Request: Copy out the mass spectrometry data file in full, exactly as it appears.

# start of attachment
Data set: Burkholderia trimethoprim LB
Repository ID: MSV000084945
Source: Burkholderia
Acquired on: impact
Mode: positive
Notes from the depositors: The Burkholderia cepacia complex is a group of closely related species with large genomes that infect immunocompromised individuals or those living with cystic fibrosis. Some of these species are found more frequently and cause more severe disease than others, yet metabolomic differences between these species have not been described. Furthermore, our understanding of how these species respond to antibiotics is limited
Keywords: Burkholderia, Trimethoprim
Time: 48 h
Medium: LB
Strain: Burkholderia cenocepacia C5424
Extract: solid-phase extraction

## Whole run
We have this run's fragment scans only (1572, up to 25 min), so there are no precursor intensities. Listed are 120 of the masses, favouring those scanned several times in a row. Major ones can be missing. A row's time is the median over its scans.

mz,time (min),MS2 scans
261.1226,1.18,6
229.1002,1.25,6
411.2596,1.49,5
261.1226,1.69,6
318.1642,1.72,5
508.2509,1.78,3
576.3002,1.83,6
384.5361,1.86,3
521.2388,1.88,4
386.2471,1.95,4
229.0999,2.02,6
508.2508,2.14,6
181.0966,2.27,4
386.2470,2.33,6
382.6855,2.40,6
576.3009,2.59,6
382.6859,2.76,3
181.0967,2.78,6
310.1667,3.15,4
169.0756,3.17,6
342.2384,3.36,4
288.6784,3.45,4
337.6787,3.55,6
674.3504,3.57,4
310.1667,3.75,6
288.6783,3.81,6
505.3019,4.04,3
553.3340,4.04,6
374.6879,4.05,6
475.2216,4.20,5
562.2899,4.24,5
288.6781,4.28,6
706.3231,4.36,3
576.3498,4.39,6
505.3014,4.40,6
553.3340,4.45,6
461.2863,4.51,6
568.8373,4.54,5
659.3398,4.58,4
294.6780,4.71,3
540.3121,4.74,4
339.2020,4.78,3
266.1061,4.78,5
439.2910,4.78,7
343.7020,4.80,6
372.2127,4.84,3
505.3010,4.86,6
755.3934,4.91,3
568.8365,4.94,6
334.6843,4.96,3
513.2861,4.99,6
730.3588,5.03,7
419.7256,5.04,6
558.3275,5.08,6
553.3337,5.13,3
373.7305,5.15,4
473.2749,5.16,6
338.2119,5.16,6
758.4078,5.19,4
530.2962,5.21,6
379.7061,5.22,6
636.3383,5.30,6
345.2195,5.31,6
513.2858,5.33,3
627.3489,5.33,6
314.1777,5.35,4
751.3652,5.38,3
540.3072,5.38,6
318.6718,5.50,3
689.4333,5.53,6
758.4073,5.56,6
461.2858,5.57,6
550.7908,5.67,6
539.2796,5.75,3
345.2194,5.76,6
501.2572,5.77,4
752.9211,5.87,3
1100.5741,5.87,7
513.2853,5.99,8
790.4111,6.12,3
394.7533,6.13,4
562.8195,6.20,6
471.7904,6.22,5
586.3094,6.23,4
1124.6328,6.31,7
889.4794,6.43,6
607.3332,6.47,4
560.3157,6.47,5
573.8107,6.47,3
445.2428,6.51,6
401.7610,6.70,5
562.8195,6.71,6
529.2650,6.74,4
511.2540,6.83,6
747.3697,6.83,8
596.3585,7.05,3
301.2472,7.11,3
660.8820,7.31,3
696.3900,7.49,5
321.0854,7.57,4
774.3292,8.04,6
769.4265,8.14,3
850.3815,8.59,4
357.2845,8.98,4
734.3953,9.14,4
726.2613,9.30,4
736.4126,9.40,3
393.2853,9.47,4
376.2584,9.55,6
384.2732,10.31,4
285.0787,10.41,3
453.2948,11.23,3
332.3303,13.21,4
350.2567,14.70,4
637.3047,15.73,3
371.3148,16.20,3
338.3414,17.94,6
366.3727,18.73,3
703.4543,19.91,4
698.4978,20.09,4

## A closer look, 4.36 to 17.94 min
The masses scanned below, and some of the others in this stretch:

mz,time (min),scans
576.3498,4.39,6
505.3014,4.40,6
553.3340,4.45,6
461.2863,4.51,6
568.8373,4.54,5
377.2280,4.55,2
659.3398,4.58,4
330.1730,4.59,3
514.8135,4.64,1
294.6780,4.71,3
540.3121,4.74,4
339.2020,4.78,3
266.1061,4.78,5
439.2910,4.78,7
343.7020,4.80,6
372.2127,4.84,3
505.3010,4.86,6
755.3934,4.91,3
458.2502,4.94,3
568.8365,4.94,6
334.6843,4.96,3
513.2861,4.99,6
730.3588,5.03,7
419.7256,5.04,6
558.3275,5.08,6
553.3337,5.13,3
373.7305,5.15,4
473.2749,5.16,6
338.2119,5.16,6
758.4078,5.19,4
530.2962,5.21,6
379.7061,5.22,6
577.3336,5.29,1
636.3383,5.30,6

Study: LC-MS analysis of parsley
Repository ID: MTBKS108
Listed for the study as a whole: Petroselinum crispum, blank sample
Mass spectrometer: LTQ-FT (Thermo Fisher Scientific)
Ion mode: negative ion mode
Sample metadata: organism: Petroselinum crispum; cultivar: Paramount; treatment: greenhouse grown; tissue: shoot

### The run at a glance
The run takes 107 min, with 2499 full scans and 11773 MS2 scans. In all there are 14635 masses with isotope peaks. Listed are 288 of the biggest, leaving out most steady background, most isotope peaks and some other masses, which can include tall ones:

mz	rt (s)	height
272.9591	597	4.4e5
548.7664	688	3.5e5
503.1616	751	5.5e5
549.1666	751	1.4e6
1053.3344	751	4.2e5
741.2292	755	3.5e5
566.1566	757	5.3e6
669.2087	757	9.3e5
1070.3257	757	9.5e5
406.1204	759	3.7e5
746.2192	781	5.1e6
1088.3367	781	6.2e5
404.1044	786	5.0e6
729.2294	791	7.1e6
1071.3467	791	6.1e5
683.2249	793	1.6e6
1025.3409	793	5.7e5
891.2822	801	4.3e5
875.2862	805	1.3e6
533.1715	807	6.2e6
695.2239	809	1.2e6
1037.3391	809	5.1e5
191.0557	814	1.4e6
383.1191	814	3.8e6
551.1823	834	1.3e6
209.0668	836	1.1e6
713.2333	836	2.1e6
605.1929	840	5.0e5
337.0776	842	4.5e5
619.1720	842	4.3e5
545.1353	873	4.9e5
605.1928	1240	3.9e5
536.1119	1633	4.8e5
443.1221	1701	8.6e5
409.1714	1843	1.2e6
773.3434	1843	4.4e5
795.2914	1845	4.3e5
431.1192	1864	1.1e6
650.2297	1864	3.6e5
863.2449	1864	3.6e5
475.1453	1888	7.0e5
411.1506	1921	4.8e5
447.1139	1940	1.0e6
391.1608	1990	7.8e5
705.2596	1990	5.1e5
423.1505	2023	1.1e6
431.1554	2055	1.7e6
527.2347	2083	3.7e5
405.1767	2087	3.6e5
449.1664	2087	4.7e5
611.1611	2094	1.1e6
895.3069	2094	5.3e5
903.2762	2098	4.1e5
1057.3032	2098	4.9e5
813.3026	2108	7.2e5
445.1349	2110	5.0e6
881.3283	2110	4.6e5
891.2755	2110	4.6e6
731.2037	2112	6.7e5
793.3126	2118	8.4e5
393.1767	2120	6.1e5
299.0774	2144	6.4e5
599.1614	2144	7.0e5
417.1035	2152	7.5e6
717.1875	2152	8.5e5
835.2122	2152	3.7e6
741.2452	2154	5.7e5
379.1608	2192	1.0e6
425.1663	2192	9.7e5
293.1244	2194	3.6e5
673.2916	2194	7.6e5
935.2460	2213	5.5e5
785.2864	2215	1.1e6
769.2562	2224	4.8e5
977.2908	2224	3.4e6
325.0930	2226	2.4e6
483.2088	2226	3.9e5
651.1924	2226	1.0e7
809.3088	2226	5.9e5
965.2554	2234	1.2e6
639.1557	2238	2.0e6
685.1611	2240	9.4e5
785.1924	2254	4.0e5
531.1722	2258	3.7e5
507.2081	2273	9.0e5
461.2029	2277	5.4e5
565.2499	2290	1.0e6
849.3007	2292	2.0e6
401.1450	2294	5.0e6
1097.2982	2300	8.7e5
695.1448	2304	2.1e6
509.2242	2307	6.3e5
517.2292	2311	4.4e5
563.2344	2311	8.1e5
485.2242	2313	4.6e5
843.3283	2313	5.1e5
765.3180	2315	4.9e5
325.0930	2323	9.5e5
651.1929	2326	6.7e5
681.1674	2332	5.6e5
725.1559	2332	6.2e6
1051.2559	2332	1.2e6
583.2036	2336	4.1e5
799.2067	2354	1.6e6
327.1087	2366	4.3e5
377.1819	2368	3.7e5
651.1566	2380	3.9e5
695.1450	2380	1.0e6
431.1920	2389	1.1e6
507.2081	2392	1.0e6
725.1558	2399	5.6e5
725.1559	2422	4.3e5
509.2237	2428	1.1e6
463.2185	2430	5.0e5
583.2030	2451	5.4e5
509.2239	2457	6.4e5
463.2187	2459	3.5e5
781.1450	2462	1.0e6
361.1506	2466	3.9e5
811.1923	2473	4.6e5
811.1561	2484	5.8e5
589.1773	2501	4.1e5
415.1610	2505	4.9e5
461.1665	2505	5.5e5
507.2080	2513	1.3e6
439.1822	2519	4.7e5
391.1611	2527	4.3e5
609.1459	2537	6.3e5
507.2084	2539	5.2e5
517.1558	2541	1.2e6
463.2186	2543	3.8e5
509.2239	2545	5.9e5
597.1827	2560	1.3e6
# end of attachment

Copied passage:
Data set: Burkholderia trimethoprim LB
Repository ID: MSV000084945
Source: Burkholderia
Acquired on: impact
Mode: positive
Notes from the depositors: The Burkholderia cepacia complex is a group of closely related species with large genomes that infect immunocompromised individuals or those living with cystic fibrosis. Some of these species are found more frequently and cause more severe disease than others, yet metabolomic differences between these species have not been described. Furthermore, our understanding of how these species respond to antibiotics is limited
Keywords: Burkholderia, Trimethoprim
Time: 48 h
Medium: LB
Strain: Burkholderia cenocepacia C5424
Extract: solid-phase extraction

## Whole run
We have this run's fragment scans only (1572, up to 25 min), so there are no precursor intensities. Listed are 120 of the masses, favouring those scanned several times in a row. Major ones can be missing. A row's time is the median over its scans.

mz,time (min),MS2 scans
261.1226,1.18,6
229.1002,1.25,6
411.2596,1.49,5
261.1226,1.69,6
318.1642,1.72,5
508.2509,1.78,3
576.3002,1.83,6
384.5361,1.86,3
521.2388,1.88,4
386.2471,1.95,4
229.0999,2.02,6
508.2508,2.14,6
181.0966,2.27,4
386.2470,2.33,6
382.6855,2.40,6
576.3009,2.59,6
382.6859,2.76,3
181.0967,2.78,6
310.1667,3.15,4
169.0756,3.17,6
342.2384,3.36,4
288.6784,3.45,4
337.6787,3.55,6
674.3504,3.57,4
310.1667,3.75,6
288.6783,3.81,6
505.3019,4.04,3
553.3340,4.04,6
374.6879,4.05,6
475.2216,4.20,5
562.2899,4.24,5
288.6781,4.28,6
706.3231,4.36,3
576.3498,4.39,6
505.3014,4.40,6
553.3340,4.45,6
461.2863,4.51,6
568.8373,4.54,5
659.3398,4.58,4
294.6780,4.71,3
540.3121,4.74,4
339.2020,4.78,3
266.1061,4.78,5
439.2910,4.78,7
343.7020,4.80,6
372.2127,4.84,3
505.3010,4.86,6
755.3934,4.91,3
568.8365,4.94,6
334.6843,4.96,3
513.2861,4.99,6
730.3588,5.03,7
419.7256,5.04,6
558.3275,5.08,6
553.3337,5.13,3
373.7305,5.15,4
473.2749,5.16,6
338.2119,5.16,6
758.4078,5.19,4
530.2962,5.21,6
379.7061,5.22,6
636.3383,5.30,6
345.2195,5.31,6
513.2858,5.33,3
627.3489,5.33,6
314.1777,5.35,4
751.3652,5.38,3
540.3072,5.38,6
318.6718,5.50,3
689.4333,5.53,6
758.4073,5.56,6
461.2858,5.57,6
550.7908,5.67,6
539.2796,5.75,3
345.2194,5.76,6
501.2572,5.77,4
752.9211,5.87,3
1100.5741,5.87,7
513.2853,5.99,8
790.4111,6.12,3
394.7533,6.13,4
562.8195,6.20,6
471.7904,6.22,5
586.3094,6.23,4
1124.6328,6.31,7
889.4794,6.43,6
607.3332,6.47,4
560.3157,6.47,5
573.8107,6.47,3
445.2428,6.51,6
401.7610,6.70,5
562.8195,6.71,6
529.2650,6.74,4
511.2540,6.83,6
747.3697,6.83,8
596.3585,7.05,3
301.2472,7.11,3
660.8820,7.31,3
696.3900,7.49,5
321.0854,7.57,4
774.3292,8.04,6
769.4265,8.14,3
850.3815,8.59,4
357.2845,8.98,4
734.3953,9.14,4
726.2613,9.30,4
736.4126,9.40,3
393.2853,9.47,4
376.2584,9.55,6
384.2732,10.31,4
285.0787,10.41,3
453.2948,11.23,3
332.3303,13.21,4
350.2567,14.70,4
637.3047,15.73,3
371.3148,16.20,3
338.3414,17.94,6
366.3727,18.73,3
703.4543,19.91,4
698.4978,20.09,4

## A closer look, 4.36 to 17.94 min
The masses scanned below, and some of the others in this stretch:

mz,time (min),scans
576.3498,4.39,6
505.3014,4.40,6
553.3340,4.45,6
461.2863,4.51,6
568.8373,4.54,5
377.2280,4.55,2
659.3398,4.58,4
330.1730,4.59,3
514.8135,4.64,1
294.6780,4.71,3
540.3121,4.74,4
339.2020,4.78,3
266.1061,4.78,5
439.2910,4.78,7
343.7020,4.80,6
372.2127,4.84,3
505.3010,4.86,6
755.3934,4.91,3
458.2502,4.94,3
568.8365,4.94,6
334.6843,4.96,3
513.2861,4.99,6
730.3588,5.03,7
419.7256,5.04,6
558.3275,5.08,6
553.3337,5.13,3
373.7305,5.15,4
473.2749,5.16,6
338.2119,5.16,6
758.4078,5.19,4
530.2962,5.21,6
379.7061,5.22,6
577.3336,5.29,1
636.3383,5.30,6

Study: LC-MS analysis of parsley
Repository ID: MTBKS108
Listed for the study as a whole: Petroselinum crispum, blank sample
Mass spectrometer: LTQ-FT (Thermo Fisher Scientific)
Ion mode: negative ion mode
Sample metadata: organism: Petroselinum crispum; cultivar: Paramount; treatment: greenhouse grown; tissue: shoot

### The run at a glance
The run takes 107 min, with 2499 full scans and 11773 MS2 scans. In all there are 14635 masses with isotope peaks. Listed are 288 of the biggest, leaving out most steady background, most isotope peaks and some other masses, which can include tall ones:

mz	rt (s)	height
272.9591	597	4.4e5
548.7664	688	3.5e5
503.1616	751	5.5e5
549.1666	751	1.4e6
1053.3344	751	4.2e5
741.2292	755	3.5e5
566.1566	757	5.3e6
669.2087	757	9.3e5
1070.3257	757	9.5e5
406.1204	759	3.7e5
746.2192	781	5.1e6
1088.3367	781	6.2e5
404.1044	786	5.0e6
729.2294	791	7.1e6
1071.3467	791	6.1e5
683.2249	793	1.6e6
1025.3409	793	5.7e5
891.2822	801	4.3e5
875.2862	805	1.3e6
533.1715	807	6.2e6
695.2239	809	1.2e6
1037.3391	809	5.1e5
191.0557	814	1.4e6
383.1191	814	3.8e6
551.1823	834	1.3e6
209.0668	836	1.1e6
713.2333	836	2.1e6
605.1929	840	5.0e5
337.0776	842	4.5e5
619.1720	842	4.3e5
545.1353	873	4.9e5
605.1928	1240	3.9e5
536.1119	1633	4.8e5
443.1221	1701	8.6e5
409.1714	1843	1.2e6
773.3434	1843	4.4e5
795.2914	1845	4.3e5
431.1192	1864	1.1e6
650.2297	1864	3.6e5
863.2449	1864	3.6e5
475.1453	1888	7.0e5
411.1506	1921	4.8e5
447.1139	1940	1.0e6
391.1608	1990	7.8e5
705.2596	1990	5.1e5
423.1505	2023	1.1e6
431.1554	2055	1.7e6
527.2347	2083	3.7e5
405.1767	2087	3.6e5
449.1664	2087	4.7e5
611.1611	2094	1.1e6
895.3069	2094	5.3e5
903.2762	2098	4.1e5
1057.3032	2098	4.9e5
813.3026	2108	7.2e5
445.1349	2110	5.0e6
881.3283	2110	4.6e5
891.2755	2110	4.6e6
731.2037	2112	6.7e5
793.3126	2118	8.4e5
393.1767	2120	6.1e5
299.0774	2144	6.4e5
599.1614	2144	7.0e5
417.1035	2152	7.5e6
717.1875	2152	8.5e5
835.2122	2152	3.7e6
741.2452	2154	5.7e5
379.1608	2192	1.0e6
425.1663	2192	9.7e5
293.1244	2194	3.6e5
673.2916	2194	7.6e5
935.2460	2213	5.5e5
785.2864	2215	1.1e6
769.2562	2224	4.8e5
977.2908	2224	3.4e6
325.0930	2226	2.4e6
483.2088	2226	3.9e5
651.1924	2226	1.0e7
809.3088	2226	5.9e5
965.2554	2234	1.2e6
639.1557	2238	2.0e6
685.1611	2240	9.4e5
785.1924	2254	4.0e5
531.1722	2258	3.7e5
507.2081	2273	9.0e5
461.2029	2277	5.4e5
565.2499	2290	1.0e6
849.3007	2292	2.0e6
401.1450	2294	5.0e6
1097.2982	2300	8.7e5
695.1448	2304	2.1e6
509.2242	2307	6.3e5
517.2292	2311	4.4e5
563.2344	2311	8.1e5
485.2242	2313	4.6e5
843.3283	2313	5.1e5
765.3180	2315	4.9e5
325.0930	2323	9.5e5
651.1929	2326	6.7e5
681.1674	2332	5.6e5
725.1559	2332	6.2e6
1051.2559	2332	1.2e6
583.2036	2336	4.1e5
799.2067	2354	1.6e6
327.1087	2366	4.3e5
377.1819	2368	3.7e5
651.1566	2380	3.9e5
695.1450	2380	1.0e6
431.1920	2389	1.1e6
507.2081	2392	1.0e6
725.1558	2399	5.6e5
725.1559	2422	4.3e5
509.2237	2428	1.1e6
463.2185	2430	5.0e5
583.2030	2451	5.4e5
509.2239	2457	6.4e5
463.2187	2459	3.5e5
781.1450	2462	1.0e6
361.1506	2466	3.9e5
811.1923	2473	4.6e5
811.1561	2484	5.8e5
589.1773	2501	4.1e5
415.1610	2505	4.9e5
461.1665	2505	5.5e5
507.2080	2513	1.3e6
439.1822	2519	4.7e5
391.1611	2527	4.3e5
609.1459	2537	6.3e5
507.2084	2539	5.2e5
517.1558	2541	1.2e6
463.2186	2543	3.8e5
509.2239	2545	5.9e5
597.1827	2560	1.3e6